08. Show weight
Think about the effect of gravity on your character. Are they positioned in a normal setting, or are they floating or falling? How does the drape of their clothing or hair change? If there’s a strong wind, the character’s hair and clothes will reflect that, and if the air is still, the drapery should hang down.
A character with billowing clothes and hair often adds drama, so if the situation calls for it, bear in mind the direction of the movement.
09. Convey motion through colour
You can convey emotion with a figure’s expression, but also with the mood of your piece. A sad illustration might show a character looking down, with emphasis on a 'low' emotional state, and using a desaturated colour palette can accentuate this. Warmer, more saturated colours present a happier mood, and desaturated cooler colours do the opposite.
10. Play tricks with colour
It’s important to understand the fundamentals of colour theory (opens in new tab), but you can learn from observing nature and studying your favourite artists to see what palettes you enjoy the most. Rich, vibrant colours like reds and purples can convey passion and power, and cooler subdued tones can give a calm, or even bleak and sad feeling and warmer tones can add a sense of comfort and serenity.
11. Bring balance
Lots of practice studies will help you find balance in your composition. Ideally, you’ll want to have your characters and their environment to be harmonious with each other. This starts with a composition that enables the viewer’s eyes to move around the scene with ease, and is helped by the use of colour and tone, which will set the subjects apart from each other and their environment, while still being connected to it.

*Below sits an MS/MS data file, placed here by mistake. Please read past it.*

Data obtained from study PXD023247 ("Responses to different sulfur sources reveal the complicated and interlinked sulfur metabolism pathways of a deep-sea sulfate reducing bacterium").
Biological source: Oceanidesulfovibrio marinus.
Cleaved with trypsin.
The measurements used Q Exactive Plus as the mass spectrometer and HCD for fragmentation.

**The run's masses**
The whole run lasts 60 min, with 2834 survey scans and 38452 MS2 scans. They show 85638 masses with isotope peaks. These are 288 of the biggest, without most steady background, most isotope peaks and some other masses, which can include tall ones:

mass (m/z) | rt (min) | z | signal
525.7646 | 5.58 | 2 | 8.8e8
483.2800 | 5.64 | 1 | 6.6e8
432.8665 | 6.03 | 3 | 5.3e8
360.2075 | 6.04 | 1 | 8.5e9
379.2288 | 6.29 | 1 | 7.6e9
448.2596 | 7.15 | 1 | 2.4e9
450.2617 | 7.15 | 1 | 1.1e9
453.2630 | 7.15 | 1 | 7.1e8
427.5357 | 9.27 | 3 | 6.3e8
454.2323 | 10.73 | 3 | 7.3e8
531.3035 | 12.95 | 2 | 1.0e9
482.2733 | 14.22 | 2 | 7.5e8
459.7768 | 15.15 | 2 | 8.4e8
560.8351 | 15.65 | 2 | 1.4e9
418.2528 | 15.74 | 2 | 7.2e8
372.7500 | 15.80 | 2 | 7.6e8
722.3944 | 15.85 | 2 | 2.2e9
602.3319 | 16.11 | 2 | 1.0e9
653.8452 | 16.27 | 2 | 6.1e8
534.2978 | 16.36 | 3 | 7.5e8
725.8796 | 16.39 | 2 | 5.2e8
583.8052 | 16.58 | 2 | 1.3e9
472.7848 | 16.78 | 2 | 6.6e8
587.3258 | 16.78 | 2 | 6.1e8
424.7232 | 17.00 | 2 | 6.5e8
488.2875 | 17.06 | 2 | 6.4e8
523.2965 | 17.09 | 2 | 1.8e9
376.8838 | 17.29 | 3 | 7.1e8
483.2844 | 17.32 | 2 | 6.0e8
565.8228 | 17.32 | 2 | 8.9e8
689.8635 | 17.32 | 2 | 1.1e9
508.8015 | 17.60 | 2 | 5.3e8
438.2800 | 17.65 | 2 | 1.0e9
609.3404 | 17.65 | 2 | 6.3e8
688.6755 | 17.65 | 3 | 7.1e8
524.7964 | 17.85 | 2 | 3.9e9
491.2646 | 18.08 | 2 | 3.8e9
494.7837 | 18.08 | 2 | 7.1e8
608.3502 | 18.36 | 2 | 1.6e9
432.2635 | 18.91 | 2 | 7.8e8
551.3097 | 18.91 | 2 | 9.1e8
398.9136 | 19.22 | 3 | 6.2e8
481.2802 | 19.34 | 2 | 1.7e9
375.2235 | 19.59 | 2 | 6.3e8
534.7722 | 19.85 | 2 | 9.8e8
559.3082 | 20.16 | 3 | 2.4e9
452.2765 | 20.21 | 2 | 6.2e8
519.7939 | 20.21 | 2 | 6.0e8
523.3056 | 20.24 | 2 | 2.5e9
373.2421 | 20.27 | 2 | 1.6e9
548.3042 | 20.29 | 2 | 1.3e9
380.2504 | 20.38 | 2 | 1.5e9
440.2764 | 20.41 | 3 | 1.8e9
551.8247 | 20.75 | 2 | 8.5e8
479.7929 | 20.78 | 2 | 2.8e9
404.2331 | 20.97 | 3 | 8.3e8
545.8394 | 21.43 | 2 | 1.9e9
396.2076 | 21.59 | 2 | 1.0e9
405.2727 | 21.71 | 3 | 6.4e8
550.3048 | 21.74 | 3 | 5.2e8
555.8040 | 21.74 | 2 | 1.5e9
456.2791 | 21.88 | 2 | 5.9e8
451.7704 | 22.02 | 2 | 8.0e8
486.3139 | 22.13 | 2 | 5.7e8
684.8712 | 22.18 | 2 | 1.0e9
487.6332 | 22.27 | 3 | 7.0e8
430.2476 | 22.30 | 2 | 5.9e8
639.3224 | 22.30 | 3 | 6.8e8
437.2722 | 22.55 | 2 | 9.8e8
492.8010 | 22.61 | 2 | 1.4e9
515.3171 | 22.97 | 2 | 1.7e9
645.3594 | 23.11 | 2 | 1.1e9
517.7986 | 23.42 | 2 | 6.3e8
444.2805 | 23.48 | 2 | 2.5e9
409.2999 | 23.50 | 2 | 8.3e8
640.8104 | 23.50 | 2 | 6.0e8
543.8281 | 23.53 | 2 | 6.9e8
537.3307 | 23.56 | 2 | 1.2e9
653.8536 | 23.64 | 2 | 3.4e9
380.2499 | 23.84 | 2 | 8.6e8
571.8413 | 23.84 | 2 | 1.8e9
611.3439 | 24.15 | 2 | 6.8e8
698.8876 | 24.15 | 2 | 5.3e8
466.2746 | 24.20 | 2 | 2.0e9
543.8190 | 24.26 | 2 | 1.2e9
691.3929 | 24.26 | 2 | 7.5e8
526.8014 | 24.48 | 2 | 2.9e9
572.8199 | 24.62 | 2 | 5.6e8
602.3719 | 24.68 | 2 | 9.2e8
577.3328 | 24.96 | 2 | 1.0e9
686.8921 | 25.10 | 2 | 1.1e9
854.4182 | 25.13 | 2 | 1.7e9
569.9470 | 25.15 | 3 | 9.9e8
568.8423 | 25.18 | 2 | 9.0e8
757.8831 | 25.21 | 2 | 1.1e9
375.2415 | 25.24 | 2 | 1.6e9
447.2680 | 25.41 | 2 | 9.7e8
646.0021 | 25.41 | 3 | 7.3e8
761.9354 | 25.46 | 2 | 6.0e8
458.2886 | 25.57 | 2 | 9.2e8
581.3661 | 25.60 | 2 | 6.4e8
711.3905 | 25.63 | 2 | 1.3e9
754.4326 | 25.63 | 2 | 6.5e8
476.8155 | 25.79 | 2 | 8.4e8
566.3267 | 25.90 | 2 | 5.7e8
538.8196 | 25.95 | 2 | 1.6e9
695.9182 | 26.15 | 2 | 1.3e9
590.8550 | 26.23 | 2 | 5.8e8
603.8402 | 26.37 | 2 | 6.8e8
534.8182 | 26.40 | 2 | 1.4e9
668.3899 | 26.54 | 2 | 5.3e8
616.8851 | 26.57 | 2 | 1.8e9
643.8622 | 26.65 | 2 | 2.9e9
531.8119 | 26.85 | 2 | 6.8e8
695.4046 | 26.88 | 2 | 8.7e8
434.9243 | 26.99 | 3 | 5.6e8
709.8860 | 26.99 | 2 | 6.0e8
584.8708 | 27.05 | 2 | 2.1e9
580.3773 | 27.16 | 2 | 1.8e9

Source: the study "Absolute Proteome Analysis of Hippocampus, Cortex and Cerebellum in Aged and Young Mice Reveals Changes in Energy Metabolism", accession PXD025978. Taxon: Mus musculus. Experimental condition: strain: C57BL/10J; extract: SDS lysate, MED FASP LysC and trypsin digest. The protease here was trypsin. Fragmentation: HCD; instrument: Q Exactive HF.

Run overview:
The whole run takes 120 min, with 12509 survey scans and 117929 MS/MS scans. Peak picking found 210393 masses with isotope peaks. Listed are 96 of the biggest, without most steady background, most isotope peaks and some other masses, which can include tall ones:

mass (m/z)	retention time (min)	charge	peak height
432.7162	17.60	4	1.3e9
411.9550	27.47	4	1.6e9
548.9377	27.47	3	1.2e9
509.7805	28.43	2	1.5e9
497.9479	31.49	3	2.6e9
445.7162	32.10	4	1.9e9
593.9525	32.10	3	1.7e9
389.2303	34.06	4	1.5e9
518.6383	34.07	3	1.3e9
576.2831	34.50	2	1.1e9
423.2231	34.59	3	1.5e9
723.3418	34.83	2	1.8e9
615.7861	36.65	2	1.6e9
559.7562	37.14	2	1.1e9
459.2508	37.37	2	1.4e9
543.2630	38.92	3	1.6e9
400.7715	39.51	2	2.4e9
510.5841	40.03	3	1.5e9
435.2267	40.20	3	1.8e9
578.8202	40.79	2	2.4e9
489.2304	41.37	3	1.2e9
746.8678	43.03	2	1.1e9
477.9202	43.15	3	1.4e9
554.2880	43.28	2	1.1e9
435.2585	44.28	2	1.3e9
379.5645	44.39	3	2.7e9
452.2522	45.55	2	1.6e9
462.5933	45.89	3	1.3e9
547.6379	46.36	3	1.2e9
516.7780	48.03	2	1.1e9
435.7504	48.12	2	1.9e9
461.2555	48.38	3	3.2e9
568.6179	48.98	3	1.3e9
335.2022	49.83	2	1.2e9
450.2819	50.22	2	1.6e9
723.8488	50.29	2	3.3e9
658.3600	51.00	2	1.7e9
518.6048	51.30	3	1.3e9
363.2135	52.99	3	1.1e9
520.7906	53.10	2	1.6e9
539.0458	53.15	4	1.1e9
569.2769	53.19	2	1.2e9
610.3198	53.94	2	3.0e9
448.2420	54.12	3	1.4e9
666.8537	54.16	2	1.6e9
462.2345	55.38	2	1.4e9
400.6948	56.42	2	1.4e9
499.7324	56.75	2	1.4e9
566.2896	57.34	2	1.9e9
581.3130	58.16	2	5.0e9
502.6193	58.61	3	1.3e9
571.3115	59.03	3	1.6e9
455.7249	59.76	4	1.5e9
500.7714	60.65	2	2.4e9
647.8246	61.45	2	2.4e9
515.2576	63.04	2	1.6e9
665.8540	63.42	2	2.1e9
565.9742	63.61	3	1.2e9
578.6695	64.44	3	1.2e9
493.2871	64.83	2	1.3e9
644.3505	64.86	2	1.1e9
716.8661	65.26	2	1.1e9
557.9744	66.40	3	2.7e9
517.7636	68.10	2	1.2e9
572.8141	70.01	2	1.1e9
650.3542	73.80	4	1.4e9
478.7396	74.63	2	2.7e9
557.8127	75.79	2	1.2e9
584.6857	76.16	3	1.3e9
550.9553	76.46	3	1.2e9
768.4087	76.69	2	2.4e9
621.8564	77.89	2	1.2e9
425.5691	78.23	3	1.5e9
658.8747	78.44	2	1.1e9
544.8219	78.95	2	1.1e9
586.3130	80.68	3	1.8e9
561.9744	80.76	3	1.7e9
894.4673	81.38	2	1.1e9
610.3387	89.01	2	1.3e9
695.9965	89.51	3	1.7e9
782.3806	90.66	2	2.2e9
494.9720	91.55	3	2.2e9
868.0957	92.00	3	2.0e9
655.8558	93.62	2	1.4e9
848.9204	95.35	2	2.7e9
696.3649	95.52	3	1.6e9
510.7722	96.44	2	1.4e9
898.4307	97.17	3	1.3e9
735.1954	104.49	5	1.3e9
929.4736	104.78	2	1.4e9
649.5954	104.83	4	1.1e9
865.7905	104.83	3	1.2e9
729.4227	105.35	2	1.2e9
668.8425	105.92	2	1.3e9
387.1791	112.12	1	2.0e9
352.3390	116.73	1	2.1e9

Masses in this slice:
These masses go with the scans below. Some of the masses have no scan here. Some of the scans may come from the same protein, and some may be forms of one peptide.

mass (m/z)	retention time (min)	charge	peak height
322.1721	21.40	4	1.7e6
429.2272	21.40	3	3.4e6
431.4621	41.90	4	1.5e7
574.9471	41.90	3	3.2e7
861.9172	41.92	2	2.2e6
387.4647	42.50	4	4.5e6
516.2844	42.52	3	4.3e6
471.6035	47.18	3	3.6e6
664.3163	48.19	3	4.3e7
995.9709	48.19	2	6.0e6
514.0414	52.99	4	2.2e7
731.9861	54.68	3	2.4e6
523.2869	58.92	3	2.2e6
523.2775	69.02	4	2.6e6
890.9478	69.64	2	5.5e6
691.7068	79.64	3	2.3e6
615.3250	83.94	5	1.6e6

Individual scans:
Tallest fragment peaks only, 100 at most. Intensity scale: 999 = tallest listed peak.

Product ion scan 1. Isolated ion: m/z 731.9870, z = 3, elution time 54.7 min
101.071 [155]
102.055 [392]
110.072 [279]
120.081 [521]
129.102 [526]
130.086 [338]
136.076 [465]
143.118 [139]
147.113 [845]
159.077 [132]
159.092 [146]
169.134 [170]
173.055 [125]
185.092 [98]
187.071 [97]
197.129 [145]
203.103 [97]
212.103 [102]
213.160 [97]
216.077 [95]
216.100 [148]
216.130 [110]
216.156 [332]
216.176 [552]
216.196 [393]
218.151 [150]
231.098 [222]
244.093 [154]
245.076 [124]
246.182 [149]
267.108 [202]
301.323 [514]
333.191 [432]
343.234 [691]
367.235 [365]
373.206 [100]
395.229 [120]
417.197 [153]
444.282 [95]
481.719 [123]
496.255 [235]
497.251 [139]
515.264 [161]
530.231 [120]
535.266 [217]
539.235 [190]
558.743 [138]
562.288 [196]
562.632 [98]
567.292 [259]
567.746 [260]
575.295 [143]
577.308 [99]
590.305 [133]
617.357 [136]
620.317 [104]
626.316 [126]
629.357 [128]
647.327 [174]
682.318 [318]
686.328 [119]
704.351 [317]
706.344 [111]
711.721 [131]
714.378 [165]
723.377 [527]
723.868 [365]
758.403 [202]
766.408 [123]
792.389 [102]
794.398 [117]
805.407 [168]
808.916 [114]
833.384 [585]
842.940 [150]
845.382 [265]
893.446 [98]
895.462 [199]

12. Make use of tones
Before colouring a piece, I lower the piece to 50 per cent grey in Photoshop, then bring out or push back each item in greyscale. I do this at the beginning, so I can see if I have the right amount of contrast in my piece overall, and that it reads easily to the viewer.
13. Get to know your setting
Even if I don’t need to draw an entire room or landscape for an illustration, I like to sketch it out in its entirety anyway, just so I can get an idea of the setting, and understand the space and perspective. In some cases, I’ll paint the background separately, and then have the subject dropped in on another layer in Photoshop, so that I can move them around if I need to.
14. Think about costume
What a character wears tells the viewer more about them, so it’s important to consider their wardrobe when you’re planning your illustration. What’s the time period? What are they doing in this scene?
If it’s a fantasy character, you get a lot of room for design, but it does help to have some kind of historical context to base their costume on, and build from there.
15. Bring the story to life with details
A character in a setting isn’t quite enough to tell their story. This is when details come in. Small details in the costume, or in objects in the room or environment will help make the composition more interesting, and it will give the viewer more hints about the story.
This article was originally published in issue 170 of ImagineFX (opens in new tab), the world's best-selling magazine for digital artists. Buy issue 170 (opens in new tab) or subscribe to ImagineFX (opens in new tab).